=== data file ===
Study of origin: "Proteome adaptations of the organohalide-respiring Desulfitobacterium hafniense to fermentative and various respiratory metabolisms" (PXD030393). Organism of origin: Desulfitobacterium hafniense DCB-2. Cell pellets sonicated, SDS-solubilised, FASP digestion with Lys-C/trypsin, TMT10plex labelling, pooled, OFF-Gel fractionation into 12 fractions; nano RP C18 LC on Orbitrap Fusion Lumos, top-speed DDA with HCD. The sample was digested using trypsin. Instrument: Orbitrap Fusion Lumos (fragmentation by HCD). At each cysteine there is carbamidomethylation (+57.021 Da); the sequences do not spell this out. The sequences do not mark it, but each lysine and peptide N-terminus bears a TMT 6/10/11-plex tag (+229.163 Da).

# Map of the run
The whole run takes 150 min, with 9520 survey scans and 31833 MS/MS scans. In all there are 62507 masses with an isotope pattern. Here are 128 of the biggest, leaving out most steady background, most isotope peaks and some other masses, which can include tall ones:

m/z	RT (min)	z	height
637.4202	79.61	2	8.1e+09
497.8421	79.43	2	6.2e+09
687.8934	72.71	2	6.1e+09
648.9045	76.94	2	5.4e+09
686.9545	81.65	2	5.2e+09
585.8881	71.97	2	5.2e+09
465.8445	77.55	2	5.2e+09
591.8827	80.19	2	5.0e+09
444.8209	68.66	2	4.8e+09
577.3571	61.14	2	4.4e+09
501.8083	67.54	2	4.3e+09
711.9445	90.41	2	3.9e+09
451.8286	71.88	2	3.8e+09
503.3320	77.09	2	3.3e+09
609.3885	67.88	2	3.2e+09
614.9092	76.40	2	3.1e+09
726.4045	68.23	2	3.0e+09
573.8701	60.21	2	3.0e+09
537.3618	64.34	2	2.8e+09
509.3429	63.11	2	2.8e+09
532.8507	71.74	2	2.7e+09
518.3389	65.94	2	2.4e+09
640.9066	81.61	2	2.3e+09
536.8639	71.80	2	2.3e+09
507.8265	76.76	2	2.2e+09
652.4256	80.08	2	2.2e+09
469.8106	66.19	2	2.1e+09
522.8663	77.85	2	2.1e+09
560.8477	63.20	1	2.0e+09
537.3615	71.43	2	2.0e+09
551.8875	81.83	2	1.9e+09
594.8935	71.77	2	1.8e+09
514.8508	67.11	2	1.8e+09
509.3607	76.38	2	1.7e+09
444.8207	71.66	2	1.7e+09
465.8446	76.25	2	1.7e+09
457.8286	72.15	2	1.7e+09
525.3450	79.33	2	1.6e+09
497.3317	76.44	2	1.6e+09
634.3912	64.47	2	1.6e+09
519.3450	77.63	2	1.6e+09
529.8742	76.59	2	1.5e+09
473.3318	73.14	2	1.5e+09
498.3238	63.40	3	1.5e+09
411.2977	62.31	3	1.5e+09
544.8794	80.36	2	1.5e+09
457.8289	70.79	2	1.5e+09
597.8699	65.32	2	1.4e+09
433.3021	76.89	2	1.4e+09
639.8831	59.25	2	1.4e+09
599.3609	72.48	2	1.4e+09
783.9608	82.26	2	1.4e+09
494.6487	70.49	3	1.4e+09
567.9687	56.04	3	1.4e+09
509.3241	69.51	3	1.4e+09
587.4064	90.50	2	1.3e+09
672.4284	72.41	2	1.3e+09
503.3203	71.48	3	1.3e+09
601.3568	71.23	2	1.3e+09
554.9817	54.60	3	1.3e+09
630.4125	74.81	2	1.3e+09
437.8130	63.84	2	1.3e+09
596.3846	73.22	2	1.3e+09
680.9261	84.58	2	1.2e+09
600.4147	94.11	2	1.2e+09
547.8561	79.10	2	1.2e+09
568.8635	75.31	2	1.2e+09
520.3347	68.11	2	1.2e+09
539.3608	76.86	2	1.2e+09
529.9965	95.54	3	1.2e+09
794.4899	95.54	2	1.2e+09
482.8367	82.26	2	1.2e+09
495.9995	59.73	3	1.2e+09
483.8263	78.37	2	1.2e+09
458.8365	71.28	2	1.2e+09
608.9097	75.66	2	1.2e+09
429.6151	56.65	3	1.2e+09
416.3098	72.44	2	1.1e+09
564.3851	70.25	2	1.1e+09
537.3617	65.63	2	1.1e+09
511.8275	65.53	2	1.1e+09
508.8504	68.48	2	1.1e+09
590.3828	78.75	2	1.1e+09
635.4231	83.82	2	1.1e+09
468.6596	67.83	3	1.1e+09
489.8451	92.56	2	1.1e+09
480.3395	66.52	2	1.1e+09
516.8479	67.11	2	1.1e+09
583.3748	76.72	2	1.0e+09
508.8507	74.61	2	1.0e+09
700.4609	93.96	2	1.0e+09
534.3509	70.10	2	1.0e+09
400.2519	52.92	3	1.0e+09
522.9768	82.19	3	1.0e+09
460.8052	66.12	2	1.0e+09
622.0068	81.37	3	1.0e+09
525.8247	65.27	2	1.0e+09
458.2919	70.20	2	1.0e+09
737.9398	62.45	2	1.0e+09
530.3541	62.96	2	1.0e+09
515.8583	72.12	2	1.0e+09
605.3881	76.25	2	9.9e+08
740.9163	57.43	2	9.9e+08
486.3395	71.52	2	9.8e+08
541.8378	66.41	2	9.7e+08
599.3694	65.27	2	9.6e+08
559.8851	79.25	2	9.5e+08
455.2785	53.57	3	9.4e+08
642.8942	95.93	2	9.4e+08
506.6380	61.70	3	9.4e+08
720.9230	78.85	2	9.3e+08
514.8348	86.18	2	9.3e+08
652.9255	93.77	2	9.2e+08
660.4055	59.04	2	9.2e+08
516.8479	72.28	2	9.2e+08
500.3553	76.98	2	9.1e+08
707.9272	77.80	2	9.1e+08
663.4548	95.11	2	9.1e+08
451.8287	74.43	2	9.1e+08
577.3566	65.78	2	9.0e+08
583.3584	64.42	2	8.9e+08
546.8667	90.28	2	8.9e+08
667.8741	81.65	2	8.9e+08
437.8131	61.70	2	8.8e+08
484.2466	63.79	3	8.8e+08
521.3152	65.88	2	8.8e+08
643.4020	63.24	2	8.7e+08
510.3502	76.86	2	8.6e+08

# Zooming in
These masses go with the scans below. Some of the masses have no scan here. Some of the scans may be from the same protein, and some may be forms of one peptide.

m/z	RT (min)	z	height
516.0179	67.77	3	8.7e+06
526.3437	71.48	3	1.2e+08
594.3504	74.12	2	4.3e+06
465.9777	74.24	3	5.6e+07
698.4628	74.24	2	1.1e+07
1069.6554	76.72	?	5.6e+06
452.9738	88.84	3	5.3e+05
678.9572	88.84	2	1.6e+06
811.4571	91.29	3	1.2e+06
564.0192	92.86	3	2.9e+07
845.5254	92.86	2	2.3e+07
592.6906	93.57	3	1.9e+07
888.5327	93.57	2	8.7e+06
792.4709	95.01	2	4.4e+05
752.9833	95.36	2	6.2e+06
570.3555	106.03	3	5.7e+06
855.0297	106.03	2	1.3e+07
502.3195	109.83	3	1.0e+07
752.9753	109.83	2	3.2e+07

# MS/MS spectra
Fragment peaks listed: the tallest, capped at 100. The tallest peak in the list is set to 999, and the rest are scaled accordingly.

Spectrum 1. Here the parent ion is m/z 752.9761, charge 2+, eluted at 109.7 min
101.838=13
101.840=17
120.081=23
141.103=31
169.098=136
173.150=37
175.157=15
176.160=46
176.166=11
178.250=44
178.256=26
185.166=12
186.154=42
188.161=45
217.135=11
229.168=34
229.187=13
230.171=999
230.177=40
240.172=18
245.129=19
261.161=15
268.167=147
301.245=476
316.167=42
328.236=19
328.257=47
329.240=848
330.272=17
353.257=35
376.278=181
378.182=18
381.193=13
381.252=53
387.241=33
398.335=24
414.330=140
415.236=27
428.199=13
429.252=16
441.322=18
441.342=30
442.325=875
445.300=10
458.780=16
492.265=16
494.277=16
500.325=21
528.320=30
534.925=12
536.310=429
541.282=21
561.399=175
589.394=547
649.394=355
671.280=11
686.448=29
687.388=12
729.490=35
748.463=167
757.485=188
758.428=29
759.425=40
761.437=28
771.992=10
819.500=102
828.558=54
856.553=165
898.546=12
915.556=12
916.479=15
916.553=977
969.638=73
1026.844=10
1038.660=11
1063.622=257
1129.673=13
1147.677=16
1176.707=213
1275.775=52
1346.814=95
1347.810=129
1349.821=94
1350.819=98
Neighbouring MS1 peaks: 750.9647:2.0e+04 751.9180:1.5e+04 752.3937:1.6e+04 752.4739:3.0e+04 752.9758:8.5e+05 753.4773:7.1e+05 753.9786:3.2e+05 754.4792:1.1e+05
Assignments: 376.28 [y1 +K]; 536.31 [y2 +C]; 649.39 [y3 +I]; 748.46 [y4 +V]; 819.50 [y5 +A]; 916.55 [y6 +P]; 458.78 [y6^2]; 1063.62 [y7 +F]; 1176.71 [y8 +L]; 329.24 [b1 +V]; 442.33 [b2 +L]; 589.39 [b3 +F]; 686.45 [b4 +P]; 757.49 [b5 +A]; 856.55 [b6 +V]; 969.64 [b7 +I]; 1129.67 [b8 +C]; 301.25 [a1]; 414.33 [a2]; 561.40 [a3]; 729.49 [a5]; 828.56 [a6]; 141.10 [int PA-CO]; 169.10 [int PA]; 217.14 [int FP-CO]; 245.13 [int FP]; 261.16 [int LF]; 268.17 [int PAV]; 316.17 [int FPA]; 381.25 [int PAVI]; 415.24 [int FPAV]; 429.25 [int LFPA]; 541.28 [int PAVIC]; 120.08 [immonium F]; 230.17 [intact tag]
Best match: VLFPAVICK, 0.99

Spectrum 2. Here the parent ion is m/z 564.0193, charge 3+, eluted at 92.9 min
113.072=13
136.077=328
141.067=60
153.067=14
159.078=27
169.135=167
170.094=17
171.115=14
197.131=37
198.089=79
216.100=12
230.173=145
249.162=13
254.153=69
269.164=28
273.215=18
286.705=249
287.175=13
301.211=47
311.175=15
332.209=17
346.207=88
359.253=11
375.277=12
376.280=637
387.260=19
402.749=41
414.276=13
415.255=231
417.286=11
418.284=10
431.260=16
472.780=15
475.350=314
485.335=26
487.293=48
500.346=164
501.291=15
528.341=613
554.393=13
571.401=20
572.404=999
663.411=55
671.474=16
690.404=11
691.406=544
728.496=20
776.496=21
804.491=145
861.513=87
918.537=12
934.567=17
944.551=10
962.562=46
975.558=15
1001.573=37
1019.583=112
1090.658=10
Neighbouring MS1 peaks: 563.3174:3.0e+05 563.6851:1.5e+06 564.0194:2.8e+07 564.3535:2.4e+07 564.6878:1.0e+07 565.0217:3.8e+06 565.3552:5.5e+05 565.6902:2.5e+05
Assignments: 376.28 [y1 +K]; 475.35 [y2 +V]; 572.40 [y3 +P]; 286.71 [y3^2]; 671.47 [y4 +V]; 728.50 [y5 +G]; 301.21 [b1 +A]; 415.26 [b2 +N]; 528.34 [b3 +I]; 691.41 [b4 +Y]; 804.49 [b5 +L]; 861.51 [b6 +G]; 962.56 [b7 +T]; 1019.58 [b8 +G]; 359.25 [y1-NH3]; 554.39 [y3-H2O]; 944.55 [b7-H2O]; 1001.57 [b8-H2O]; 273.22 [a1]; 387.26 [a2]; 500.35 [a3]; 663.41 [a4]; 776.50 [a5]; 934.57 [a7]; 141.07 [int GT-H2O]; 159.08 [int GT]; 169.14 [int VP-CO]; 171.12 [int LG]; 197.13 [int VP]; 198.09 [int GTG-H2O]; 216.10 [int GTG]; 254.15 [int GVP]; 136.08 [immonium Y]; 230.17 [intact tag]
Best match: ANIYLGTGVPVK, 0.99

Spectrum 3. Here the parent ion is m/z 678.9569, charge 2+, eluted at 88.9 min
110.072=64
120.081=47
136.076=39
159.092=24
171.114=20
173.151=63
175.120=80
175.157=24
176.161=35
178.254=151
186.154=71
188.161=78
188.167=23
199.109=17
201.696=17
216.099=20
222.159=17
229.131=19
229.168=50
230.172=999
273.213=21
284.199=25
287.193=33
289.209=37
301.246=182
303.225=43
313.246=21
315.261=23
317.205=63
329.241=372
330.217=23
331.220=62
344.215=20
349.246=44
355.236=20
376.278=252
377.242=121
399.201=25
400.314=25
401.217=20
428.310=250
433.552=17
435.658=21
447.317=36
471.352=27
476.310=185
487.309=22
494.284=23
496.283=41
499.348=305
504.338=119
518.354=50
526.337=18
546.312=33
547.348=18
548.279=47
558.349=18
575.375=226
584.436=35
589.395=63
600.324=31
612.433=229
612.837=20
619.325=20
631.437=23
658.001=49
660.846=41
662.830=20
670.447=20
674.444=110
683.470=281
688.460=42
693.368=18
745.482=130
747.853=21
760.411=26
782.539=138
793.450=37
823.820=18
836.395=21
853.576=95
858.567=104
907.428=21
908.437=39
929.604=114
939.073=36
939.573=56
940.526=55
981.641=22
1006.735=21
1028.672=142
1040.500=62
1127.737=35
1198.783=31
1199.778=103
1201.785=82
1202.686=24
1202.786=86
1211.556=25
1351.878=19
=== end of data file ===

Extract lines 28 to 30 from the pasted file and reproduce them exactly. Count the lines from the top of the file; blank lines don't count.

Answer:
536.8639	71.80	2	2.3e+09
507.8265	76.76	2	2.2e+09
652.4256	80.08	2	2.2e+09